Parineeti Chopra, Diljit Dosanjh. Source: Netflix India.

Parineeti Chopra, too, has struggled for consistently.  She arguably gets the most important role of her career. Though not underbaked, Parineeti doesn’t have a consistent presence here. Maybe, the screenplay didn’t merit it. Chopra is fairly competent in her portrayal of Amarjot, Chamkila’s co-singer and second wife.

Imtiaz Ali surprises not only Amarjot and Chamkila’s troupe but also the viewers when Chamkila reveals that he is married. Many filmmakers might have conveniently ignored Gurmail Kaur, Chamkila’s first wife, but she emerges unexpectedly in the screenplay. However, once she appears, she remains like a distant shadow. Kaur does make an appearance towards the end, which is a realistic if not pleasant moment. The fact that Kaur and her children are thanked in the opening credits suggests that the film has their blessings.

Rahul Mittra and Anjum Batra deliver flawless performances as DPS Bhatti and Tiki, respectively. Bhatti’s character is not only enlightened through words but also through subtle observations as he wanders the dimly lit terrace of Chamkila. The use of split frames to depict both the present and the past is fascinating and adds depth to the storytelling. Amar Singh Chamkila [2024] stands out for its exceptional visual storytelling.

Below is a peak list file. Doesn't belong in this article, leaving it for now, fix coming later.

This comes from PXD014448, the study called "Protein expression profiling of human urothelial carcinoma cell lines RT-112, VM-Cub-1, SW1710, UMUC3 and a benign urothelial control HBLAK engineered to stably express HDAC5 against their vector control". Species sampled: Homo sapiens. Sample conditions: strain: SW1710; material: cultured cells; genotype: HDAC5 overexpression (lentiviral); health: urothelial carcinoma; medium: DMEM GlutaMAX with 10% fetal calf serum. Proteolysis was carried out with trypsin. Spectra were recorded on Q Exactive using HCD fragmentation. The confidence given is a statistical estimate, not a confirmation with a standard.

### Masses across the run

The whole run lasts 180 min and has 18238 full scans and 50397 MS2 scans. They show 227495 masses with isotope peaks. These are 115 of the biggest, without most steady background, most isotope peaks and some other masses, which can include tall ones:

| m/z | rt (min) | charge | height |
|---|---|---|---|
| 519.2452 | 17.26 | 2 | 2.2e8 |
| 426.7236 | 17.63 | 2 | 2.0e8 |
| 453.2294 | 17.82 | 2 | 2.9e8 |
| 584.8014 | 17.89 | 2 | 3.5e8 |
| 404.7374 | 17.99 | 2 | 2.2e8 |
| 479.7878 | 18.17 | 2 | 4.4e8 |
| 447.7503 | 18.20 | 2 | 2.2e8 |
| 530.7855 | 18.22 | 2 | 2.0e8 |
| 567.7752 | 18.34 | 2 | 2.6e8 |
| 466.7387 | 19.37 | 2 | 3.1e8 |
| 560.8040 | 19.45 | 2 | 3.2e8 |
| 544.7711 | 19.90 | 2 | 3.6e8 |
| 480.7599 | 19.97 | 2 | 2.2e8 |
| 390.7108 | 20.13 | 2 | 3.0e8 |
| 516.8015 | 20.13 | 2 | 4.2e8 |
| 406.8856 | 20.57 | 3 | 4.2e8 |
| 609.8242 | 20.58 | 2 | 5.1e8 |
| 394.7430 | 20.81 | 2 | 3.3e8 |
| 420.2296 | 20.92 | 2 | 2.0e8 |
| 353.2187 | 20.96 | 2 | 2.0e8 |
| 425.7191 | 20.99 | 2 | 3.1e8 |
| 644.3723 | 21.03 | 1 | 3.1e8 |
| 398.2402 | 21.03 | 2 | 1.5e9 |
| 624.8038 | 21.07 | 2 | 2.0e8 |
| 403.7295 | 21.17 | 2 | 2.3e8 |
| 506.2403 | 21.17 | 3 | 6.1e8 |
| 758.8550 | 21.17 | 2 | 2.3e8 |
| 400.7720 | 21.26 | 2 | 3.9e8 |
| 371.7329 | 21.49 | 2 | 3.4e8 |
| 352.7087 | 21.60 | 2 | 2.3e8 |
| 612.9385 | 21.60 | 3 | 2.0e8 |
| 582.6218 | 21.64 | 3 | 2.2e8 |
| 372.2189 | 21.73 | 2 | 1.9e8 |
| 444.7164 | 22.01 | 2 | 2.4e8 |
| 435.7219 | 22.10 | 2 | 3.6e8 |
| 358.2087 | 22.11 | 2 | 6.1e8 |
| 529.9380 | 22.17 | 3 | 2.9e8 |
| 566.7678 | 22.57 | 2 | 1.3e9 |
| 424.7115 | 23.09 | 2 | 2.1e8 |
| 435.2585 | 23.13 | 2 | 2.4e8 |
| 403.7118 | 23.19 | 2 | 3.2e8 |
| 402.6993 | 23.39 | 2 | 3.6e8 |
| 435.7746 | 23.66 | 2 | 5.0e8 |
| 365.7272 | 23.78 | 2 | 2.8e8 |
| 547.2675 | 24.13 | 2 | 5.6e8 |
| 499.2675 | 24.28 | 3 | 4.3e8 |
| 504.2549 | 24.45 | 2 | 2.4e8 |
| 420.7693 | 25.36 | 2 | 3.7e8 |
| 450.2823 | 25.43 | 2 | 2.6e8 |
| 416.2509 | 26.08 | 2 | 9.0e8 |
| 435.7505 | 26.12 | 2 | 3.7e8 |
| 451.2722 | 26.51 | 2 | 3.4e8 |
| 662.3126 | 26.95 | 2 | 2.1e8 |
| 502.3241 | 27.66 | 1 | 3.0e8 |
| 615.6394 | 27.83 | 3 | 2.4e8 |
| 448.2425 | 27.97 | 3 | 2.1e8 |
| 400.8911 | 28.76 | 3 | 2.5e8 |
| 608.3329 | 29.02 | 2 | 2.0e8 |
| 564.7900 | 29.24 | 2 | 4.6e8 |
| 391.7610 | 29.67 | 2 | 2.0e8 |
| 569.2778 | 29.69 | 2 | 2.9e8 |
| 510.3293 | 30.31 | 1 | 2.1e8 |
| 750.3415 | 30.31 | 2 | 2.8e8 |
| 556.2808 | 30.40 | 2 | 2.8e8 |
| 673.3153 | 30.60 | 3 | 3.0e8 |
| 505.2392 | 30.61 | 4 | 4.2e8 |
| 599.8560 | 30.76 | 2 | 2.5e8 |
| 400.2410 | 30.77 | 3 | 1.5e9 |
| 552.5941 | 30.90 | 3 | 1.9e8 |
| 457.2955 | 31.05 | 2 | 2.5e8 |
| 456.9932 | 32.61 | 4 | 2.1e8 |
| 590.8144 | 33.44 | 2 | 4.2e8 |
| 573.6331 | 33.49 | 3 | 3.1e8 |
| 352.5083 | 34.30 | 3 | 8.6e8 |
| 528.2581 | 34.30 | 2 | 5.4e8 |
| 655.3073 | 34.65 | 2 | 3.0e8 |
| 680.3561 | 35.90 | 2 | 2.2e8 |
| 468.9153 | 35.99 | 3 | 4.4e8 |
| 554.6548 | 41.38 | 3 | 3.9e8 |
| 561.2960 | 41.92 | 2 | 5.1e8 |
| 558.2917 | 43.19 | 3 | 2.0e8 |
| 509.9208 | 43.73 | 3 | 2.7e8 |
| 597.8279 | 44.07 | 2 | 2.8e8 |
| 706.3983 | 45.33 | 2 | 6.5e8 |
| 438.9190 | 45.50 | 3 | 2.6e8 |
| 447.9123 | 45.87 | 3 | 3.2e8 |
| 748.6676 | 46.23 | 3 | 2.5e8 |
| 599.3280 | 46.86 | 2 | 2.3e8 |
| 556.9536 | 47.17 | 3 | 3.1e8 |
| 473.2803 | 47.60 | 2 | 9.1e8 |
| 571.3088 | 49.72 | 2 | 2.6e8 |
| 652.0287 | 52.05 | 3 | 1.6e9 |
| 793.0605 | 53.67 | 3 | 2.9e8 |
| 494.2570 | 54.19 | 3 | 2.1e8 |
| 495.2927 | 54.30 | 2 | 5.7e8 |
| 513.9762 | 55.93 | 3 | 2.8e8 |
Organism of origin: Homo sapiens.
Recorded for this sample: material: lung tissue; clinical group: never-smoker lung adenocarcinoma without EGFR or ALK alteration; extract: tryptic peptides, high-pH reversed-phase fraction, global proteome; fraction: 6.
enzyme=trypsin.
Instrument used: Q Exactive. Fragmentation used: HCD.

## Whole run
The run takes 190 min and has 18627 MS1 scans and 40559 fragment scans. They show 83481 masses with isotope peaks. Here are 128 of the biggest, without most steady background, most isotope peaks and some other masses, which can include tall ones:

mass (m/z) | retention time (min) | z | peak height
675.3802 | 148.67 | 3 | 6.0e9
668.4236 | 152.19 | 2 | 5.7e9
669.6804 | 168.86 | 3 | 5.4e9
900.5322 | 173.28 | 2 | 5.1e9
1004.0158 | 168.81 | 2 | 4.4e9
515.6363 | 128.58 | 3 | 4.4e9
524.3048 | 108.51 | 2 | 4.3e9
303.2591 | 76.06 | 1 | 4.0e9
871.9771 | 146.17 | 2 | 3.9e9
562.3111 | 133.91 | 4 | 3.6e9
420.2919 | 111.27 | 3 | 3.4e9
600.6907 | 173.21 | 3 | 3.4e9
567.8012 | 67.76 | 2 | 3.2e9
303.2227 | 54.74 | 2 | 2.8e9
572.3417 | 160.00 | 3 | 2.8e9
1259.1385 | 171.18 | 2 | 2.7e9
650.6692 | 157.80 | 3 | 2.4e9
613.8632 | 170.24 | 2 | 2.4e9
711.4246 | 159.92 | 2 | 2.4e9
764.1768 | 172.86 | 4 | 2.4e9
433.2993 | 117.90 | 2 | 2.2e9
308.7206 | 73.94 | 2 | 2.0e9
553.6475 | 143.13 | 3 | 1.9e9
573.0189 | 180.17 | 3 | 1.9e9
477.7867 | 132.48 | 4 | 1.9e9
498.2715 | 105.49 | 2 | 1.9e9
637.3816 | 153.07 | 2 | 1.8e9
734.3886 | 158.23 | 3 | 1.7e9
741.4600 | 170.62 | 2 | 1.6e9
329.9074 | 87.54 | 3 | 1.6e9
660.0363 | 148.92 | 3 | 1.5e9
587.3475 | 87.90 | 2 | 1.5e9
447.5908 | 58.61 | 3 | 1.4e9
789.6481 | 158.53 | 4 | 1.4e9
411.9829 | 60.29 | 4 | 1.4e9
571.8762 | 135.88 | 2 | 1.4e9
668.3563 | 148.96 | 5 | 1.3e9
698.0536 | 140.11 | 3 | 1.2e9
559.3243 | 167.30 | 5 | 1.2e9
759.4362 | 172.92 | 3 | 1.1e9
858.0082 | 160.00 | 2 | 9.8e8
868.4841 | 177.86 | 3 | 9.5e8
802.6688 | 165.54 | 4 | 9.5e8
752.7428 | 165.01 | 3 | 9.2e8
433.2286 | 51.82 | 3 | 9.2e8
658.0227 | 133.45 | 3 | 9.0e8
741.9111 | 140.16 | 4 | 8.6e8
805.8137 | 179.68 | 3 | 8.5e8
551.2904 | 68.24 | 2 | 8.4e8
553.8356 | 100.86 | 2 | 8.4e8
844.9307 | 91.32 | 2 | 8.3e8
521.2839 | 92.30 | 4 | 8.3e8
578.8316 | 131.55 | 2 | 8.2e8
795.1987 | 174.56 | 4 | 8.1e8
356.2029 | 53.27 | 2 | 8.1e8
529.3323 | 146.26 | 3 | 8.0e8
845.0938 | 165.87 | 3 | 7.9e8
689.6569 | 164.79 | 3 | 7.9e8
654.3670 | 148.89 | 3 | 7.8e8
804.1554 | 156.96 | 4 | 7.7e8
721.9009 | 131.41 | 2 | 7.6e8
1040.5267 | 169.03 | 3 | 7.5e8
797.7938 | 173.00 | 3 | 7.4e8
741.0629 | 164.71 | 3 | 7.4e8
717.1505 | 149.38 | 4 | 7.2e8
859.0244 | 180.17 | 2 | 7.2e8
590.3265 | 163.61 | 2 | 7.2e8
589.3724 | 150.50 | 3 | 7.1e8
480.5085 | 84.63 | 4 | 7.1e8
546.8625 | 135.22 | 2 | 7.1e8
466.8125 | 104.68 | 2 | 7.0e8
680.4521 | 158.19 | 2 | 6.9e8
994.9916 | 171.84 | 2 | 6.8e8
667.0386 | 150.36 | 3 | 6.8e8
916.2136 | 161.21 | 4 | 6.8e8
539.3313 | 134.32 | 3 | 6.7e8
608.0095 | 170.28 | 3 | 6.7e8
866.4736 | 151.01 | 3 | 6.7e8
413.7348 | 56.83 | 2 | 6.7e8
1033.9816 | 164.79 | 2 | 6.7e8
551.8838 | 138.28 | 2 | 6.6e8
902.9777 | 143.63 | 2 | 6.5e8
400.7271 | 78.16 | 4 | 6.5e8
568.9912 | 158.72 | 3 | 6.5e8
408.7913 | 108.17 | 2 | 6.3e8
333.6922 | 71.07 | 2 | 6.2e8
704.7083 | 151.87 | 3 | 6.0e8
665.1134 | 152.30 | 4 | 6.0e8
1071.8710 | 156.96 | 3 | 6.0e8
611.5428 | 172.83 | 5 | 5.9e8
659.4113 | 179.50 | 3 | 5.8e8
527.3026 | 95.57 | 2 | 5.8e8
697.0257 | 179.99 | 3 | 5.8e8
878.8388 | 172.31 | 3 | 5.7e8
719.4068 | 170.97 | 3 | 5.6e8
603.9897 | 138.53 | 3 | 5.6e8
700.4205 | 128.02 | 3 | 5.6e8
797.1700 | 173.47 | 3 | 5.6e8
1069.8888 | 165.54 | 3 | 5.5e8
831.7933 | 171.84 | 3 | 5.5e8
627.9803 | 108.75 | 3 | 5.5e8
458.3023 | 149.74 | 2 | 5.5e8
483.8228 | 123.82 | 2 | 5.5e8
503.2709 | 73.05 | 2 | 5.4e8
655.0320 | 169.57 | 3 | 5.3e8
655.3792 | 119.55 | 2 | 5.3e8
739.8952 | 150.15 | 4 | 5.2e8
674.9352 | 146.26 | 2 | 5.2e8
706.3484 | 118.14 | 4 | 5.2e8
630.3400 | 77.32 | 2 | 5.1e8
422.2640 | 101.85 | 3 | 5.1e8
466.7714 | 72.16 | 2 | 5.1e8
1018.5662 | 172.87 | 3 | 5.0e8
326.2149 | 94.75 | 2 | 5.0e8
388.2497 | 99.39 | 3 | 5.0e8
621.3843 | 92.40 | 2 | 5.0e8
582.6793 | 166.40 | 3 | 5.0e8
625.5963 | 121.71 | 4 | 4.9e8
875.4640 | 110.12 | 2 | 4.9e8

Women dancing in Amar Singh Chamkila [2024]. Source: Netflix India.

Ali wisely preserves some of Chamkila and Amarjyot’s original popular music. Irshad Kamil and A.R. Rahman collaborate to produce excellent original compositions, predominantly in Hindi. It’s important to note that Chamkila wasn’t alone in facing social condemnation; Amarjot also endured its repercussions. Kamil, Rahman, and Ali introduce a surprise feminist touch with the song “Naram Kaalja,” which echoes the sentiment of “why should boys have all the fun?”. Take a bow to the quartet of Alka Yagnik, Richa Sharma, Pooja Tiwari, and Yashika Sikka.

Despite its 146-minute runtime, the film doesn’t feel like a stretch. While the Chamkila story may resonate more with North Indian audiences, its qualitative narrative, mature performances, and creative designs have global appeal. Honestly, we’ve always felt that Imtiaz Ali was slightly overrated, particularly with his penchant for complex love stories. Monotony seemed to creep into his preceding films like Love Aaj Kal (2020), Jab Harry Met Sejal (2017), and Tamasha (2015). Ali and Rockstar, sounds familiar? It takes a desi rockstar, or rather the Elvis Presley of Panjab, for Ali to regain his touch.

Chamkila may have taken a while to arrive, but Ali has used that time to craft a gripping musical. It’s difficult to say whether Dhanni Ram’s children, Gurmail Kaur, or Amarjot’s family have found closure, but with this film, Imtiaz Ali and Diljit Dosanjh bid a respectful farewell to Amar Singh Chamkila, a tribute the great artist may not have received in his passing.

Amar Singh Chamkila [2024] is currently streaming on Netflix.

Watch the video review below.

Disclaimer: This story is auto-aggregated by a computer program and has not been created or edited by filmibee.